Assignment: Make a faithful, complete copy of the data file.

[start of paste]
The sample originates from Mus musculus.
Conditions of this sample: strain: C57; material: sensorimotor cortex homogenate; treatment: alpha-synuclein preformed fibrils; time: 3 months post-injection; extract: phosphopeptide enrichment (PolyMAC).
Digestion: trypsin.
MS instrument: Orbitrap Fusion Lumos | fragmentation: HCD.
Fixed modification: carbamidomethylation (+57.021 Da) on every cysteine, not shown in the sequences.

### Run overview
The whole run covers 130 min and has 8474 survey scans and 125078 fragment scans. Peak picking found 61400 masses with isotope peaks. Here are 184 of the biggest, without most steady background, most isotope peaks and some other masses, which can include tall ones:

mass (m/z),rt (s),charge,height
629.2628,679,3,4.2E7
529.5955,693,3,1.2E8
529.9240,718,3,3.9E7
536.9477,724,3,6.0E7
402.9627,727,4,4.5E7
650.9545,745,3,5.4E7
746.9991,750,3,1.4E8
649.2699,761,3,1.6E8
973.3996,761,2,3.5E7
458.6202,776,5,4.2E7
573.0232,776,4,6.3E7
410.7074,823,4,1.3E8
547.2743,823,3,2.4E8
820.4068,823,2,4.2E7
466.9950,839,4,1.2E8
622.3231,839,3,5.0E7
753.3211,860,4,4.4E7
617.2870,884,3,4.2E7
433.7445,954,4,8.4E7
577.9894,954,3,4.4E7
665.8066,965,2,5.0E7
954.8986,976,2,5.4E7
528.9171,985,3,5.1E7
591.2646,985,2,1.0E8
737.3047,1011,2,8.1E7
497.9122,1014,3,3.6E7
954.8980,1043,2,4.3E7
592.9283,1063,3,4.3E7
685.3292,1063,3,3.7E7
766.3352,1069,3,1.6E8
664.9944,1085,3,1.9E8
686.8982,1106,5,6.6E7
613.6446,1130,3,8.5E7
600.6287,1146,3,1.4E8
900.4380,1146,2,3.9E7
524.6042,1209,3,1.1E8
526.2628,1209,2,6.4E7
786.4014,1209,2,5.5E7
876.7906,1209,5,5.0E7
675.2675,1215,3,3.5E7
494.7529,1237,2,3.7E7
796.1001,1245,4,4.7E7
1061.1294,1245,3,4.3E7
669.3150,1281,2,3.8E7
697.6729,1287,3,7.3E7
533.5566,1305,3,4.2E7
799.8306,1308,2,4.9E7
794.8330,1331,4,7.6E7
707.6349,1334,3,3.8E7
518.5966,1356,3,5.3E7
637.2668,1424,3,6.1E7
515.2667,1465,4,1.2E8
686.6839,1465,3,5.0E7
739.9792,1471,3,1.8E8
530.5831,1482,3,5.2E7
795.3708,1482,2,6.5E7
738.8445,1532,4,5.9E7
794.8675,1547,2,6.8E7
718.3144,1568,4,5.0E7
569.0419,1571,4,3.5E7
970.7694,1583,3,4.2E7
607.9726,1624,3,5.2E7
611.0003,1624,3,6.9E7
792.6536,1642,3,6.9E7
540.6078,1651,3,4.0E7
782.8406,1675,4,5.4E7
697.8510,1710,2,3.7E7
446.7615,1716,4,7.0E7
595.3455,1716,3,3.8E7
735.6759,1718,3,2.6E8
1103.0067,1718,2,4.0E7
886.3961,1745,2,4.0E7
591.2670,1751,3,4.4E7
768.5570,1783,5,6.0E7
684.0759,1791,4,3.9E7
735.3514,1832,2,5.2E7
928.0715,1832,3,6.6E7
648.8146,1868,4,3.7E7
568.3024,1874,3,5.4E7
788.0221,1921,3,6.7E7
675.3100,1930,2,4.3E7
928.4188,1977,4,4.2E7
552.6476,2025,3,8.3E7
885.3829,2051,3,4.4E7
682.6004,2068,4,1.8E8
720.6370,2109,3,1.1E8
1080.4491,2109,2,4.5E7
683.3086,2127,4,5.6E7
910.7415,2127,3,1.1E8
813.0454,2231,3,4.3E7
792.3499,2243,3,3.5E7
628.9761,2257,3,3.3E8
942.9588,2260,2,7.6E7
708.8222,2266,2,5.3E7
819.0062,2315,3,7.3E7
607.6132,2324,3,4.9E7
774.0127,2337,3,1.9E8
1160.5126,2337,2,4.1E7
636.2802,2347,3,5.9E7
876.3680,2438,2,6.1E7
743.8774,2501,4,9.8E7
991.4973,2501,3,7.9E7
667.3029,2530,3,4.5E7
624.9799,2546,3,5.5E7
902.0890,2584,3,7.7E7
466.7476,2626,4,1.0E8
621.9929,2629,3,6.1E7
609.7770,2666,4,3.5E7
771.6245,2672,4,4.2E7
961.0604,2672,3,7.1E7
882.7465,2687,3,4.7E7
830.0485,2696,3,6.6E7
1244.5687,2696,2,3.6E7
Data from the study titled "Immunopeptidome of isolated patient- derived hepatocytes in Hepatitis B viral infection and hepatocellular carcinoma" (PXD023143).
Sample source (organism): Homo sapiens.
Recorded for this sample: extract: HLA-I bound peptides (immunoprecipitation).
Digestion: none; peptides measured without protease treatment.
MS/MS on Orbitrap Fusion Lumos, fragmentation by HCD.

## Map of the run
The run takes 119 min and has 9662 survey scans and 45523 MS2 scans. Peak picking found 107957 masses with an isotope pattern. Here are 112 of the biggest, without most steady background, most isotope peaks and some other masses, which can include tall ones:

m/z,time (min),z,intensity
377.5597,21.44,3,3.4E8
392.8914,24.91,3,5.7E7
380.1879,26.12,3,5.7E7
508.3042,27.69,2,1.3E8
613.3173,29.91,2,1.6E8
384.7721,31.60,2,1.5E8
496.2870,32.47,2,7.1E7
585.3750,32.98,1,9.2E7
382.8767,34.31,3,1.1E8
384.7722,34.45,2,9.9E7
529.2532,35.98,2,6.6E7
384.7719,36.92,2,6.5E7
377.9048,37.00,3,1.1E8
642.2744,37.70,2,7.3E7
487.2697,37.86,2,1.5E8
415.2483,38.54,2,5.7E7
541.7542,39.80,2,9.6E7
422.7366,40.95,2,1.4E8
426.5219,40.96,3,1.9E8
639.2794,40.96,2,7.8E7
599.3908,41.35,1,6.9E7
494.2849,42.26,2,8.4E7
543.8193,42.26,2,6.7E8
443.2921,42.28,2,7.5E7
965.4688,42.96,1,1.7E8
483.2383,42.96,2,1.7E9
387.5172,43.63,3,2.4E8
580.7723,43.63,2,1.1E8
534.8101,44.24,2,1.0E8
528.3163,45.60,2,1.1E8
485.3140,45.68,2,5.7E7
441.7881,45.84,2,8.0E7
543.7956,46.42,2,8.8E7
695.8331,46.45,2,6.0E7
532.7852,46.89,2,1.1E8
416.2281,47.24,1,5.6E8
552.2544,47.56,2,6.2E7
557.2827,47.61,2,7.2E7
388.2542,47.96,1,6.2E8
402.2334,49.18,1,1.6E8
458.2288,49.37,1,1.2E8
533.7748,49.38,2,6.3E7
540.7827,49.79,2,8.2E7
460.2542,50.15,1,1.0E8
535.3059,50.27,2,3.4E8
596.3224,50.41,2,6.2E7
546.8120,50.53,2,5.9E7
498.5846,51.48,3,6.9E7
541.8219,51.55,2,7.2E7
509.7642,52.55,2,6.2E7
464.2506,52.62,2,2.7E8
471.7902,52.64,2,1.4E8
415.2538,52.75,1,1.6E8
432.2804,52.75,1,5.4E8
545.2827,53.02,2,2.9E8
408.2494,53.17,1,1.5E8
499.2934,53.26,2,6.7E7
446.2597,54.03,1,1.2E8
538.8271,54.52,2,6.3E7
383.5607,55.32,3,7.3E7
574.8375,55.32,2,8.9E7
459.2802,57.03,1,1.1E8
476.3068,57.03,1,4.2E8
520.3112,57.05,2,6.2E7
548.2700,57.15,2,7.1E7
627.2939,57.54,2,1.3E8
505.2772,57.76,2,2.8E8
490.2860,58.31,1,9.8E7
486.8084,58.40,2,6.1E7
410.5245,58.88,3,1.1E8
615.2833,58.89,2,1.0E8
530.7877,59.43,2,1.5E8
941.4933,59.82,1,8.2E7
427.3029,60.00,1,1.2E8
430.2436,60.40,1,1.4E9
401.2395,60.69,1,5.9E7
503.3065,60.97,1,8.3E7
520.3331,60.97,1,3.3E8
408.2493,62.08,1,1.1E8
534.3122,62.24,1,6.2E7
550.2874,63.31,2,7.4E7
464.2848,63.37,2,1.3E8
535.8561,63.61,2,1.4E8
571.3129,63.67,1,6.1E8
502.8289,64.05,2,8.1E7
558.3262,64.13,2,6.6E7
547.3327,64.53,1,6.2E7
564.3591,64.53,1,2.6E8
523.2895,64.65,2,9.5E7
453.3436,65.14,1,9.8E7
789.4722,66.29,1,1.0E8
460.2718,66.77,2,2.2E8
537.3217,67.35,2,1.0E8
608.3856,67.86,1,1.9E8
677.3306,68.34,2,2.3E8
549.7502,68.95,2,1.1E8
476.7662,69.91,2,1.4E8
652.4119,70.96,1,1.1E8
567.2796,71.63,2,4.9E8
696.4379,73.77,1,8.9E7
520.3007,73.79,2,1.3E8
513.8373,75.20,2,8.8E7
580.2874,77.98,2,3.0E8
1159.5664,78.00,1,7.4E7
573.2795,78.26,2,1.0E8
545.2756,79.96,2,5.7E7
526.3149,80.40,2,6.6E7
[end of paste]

The sample originates from Mus musculus.
Conditions of this sample: strain: C57; material: sensorimotor cortex homogenate; treatment: alpha-synuclein preformed fibrils; time: 3 months post-injection; extract: phosphopeptide enrichment (PolyMAC).
Digestion: trypsin.
MS instrument: Orbitrap Fusion Lumos | fragmentation: HCD.
Fixed modification: carbamidomethylation (+57.021 Da) on every cysteine, not shown in the sequences.

### Run overview
The whole run covers 130 min and has 8474 survey scans and 125078 fragment scans. Peak picking found 61400 masses with isotope peaks. Here are 184 of the biggest, without most steady background, most isotope peaks and some other masses, which can include tall ones:

mass (m/z),rt (s),charge,height
629.2628,679,3,4.2E7
529.5955,693,3,1.2E8
529.9240,718,3,3.9E7
536.9477,724,3,6.0E7
402.9627,727,4,4.5E7
650.9545,745,3,5.4E7
746.9991,750,3,1.4E8
649.2699,761,3,1.6E8
973.3996,761,2,3.5E7
458.6202,776,5,4.2E7
573.0232,776,4,6.3E7
410.7074,823,4,1.3E8
547.2743,823,3,2.4E8
820.4068,823,2,4.2E7
466.9950,839,4,1.2E8
622.3231,839,3,5.0E7
753.3211,860,4,4.4E7
617.2870,884,3,4.2E7
433.7445,954,4,8.4E7
577.9894,954,3,4.4E7
665.8066,965,2,5.0E7
954.8986,976,2,5.4E7
528.9171,985,3,5.1E7
591.2646,985,2,1.0E8
737.3047,1011,2,8.1E7
497.9122,1014,3,3.6E7
954.8980,1043,2,4.3E7
592.9283,1063,3,4.3E7
685.3292,1063,3,3.7E7
766.3352,1069,3,1.6E8
664.9944,1085,3,1.9E8
686.8982,1106,5,6.6E7
613.6446,1130,3,8.5E7
600.6287,1146,3,1.4E8
900.4380,1146,2,3.9E7
524.6042,1209,3,1.1E8
526.2628,1209,2,6.4E7
786.4014,1209,2,5.5E7
876.7906,1209,5,5.0E7
675.2675,1215,3,3.5E7
494.7529,1237,2,3.7E7
796.1001,1245,4,4.7E7
1061.1294,1245,3,4.3E7
669.3150,1281,2,3.8E7
697.6729,1287,3,7.3E7
533.5566,1305,3,4.2E7
799.8306,1308,2,4.9E7
794.8330,1331,4,7.6E7
707.6349,1334,3,3.8E7
518.5966,1356,3,5.3E7
637.2668,1424,3,6.1E7
515.2667,1465,4,1.2E8
686.6839,1465,3,5.0E7
739.9792,1471,3,1.8E8
530.5831,1482,3,5.2E7
795.3708,1482,2,6.5E7
738.8445,1532,4,5.9E7
794.8675,1547,2,6.8E7
718.3144,1568,4,5.0E7
569.0419,1571,4,3.5E7
970.7694,1583,3,4.2E7
607.9726,1624,3,5.2E7
611.0003,1624,3,6.9E7
792.6536,1642,3,6.9E7
540.6078,1651,3,4.0E7
782.8406,1675,4,5.4E7
697.8510,1710,2,3.7E7
446.7615,1716,4,7.0E7
595.3455,1716,3,3.8E7
735.6759,1718,3,2.6E8
1103.0067,1718,2,4.0E7
886.3961,1745,2,4.0E7
591.2670,1751,3,4.4E7
768.5570,1783,5,6.0E7
684.0759,1791,4,3.9E7
735.3514,1832,2,5.2E7
928.0715,1832,3,6.6E7
648.8146,1868,4,3.7E7
568.3024,1874,3,5.4E7
788.0221,1921,3,6.7E7
675.3100,1930,2,4.3E7
928.4188,1977,4,4.2E7
552.6476,2025,3,8.3E7
885.3829,2051,3,4.4E7
682.6004,2068,4,1.8E8
720.6370,2109,3,1.1E8
1080.4491,2109,2,4.5E7
683.3086,2127,4,5.6E7
910.7415,2127,3,1.1E8
813.0454,2231,3,4.3E7
792.3499,2243,3,3.5E7
628.9761,2257,3,3.3E8
942.9588,2260,2,7.6E7
708.8222,2266,2,5.3E7
819.0062,2315,3,7.3E7
607.6132,2324,3,4.9E7
774.0127,2337,3,1.9E8
1160.5126,2337,2,4.1E7
636.2802,2347,3,5.9E7
876.3680,2438,2,6.1E7
743.8774,2501,4,9.8E7
991.4973,2501,3,7.9E7
667.3029,2530,3,4.5E7
624.9799,2546,3,5.5E7
902.0890,2584,3,7.7E7
466.7476,2626,4,1.0E8
621.9929,2629,3,6.1E7
609.7770,2666,4,3.5E7
771.6245,2672,4,4.2E7
961.0604,2672,3,7.1E7
882.7465,2687,3,4.7E7
830.0485,2696,3,6.6E7
1244.5687,2696,2,3.6E7
Data from the study titled "Immunopeptidome of isolated patient- derived hepatocytes in Hepatitis B viral infection and hepatocellular carcinoma" (PXD023143).
Sample source (organism): Homo sapiens.
Recorded for this sample: extract: HLA-I bound peptides (immunoprecipitation).
Digestion: none; peptides measured without protease treatment.
MS/MS on Orbitrap Fusion Lumos, fragmentation by HCD.

## Map of the run
The run takes 119 min and has 9662 survey scans and 45523 MS2 scans. Peak picking found 107957 masses with an isotope pattern. Here are 112 of the biggest, without most steady background, most isotope peaks and some other masses, which can include tall ones:

m/z,time (min),z,intensity
377.5597,21.44,3,3.4E8
392.8914,24.91,3,5.7E7
380.1879,26.12,3,5.7E7
508.3042,27.69,2,1.3E8
613.3173,29.91,2,1.6E8
384.7721,31.60,2,1.5E8
496.2870,32.47,2,7.1E7
585.3750,32.98,1,9.2E7
382.8767,34.31,3,1.1E8
384.7722,34.45,2,9.9E7
529.2532,35.98,2,6.6E7
384.7719,36.92,2,6.5E7
377.9048,37.00,3,1.1E8
642.2744,37.70,2,7.3E7
487.2697,37.86,2,1.5E8
415.2483,38.54,2,5.7E7
541.7542,39.80,2,9.6E7
422.7366,40.95,2,1.4E8
426.5219,40.96,3,1.9E8
639.2794,40.96,2,7.8E7
599.3908,41.35,1,6.9E7
494.2849,42.26,2,8.4E7
543.8193,42.26,2,6.7E8
443.2921,42.28,2,7.5E7
965.4688,42.96,1,1.7E8
483.2383,42.96,2,1.7E9
387.5172,43.63,3,2.4E8
580.7723,43.63,2,1.1E8
534.8101,44.24,2,1.0E8
528.3163,45.60,2,1.1E8
485.3140,45.68,2,5.7E7
441.7881,45.84,2,8.0E7
543.7956,46.42,2,8.8E7
695.8331,46.45,2,6.0E7
532.7852,46.89,2,1.1E8
416.2281,47.24,1,5.6E8
552.2544,47.56,2,6.2E7
557.2827,47.61,2,7.2E7
388.2542,47.96,1,6.2E8
402.2334,49.18,1,1.6E8
458.2288,49.37,1,1.2E8
533.7748,49.38,2,6.3E7
540.7827,49.79,2,8.2E7
460.2542,50.15,1,1.0E8
535.3059,50.27,2,3.4E8
596.3224,50.41,2,6.2E7
546.8120,50.53,2,5.9E7
498.5846,51.48,3,6.9E7
541.8219,51.55,2,7.2E7
509.7642,52.55,2,6.2E7
464.2506,52.62,2,2.7E8
471.7902,52.64,2,1.4E8
415.2538,52.75,1,1.6E8
432.2804,52.75,1,5.4E8
545.2827,53.02,2,2.9E8
408.2494,53.17,1,1.5E8
499.2934,53.26,2,6.7E7
446.2597,54.03,1,1.2E8
538.8271,54.52,2,6.3E7
383.5607,55.32,3,7.3E7
574.8375,55.32,2,8.9E7
459.2802,57.03,1,1.1E8
476.3068,57.03,1,4.2E8
520.3112,57.05,2,6.2E7
548.2700,57.15,2,7.1E7
627.2939,57.54,2,1.3E8
505.2772,57.76,2,2.8E8
490.2860,58.31,1,9.8E7
486.8084,58.40,2,6.1E7
410.5245,58.88,3,1.1E8
615.2833,58.89,2,1.0E8
530.7877,59.43,2,1.5E8
941.4933,59.82,1,8.2E7
427.3029,60.00,1,1.2E8
430.2436,60.40,1,1.4E9
401.2395,60.69,1,5.9E7
503.3065,60.97,1,8.3E7
520.3331,60.97,1,3.3E8
408.2493,62.08,1,1.1E8
534.3122,62.24,1,6.2E7
550.2874,63.31,2,7.4E7
464.2848,63.37,2,1.3E8
535.8561,63.61,2,1.4E8
571.3129,63.67,1,6.1E8
502.8289,64.05,2,8.1E7
558.3262,64.13,2,6.6E7
547.3327,64.53,1,6.2E7
564.3591,64.53,1,2.6E8
523.2895,64.65,2,9.5E7
453.3436,65.14,1,9.8E7
789.4722,66.29,1,1.0E8
460.2718,66.77,2,2.2E8
537.3217,67.35,2,1.0E8
608.3856,67.86,1,1.9E8
677.3306,68.34,2,2.3E8
549.7502,68.95,2,1.1E8
476.7662,69.91,2,1.4E8
652.4119,70.96,1,1.1E8
567.2796,71.63,2,4.9E8
696.4379,73.77,1,8.9E7
520.3007,73.79,2,1.3E8
513.8373,75.20,2,8.8E7
580.2874,77.98,2,3.0E8
1159.5664,78.00,1,7.4E7
573.2795,78.26,2,1.0E8
545.2756,79.96,2,5.7E7
526.3149,80.40,2,6.6E7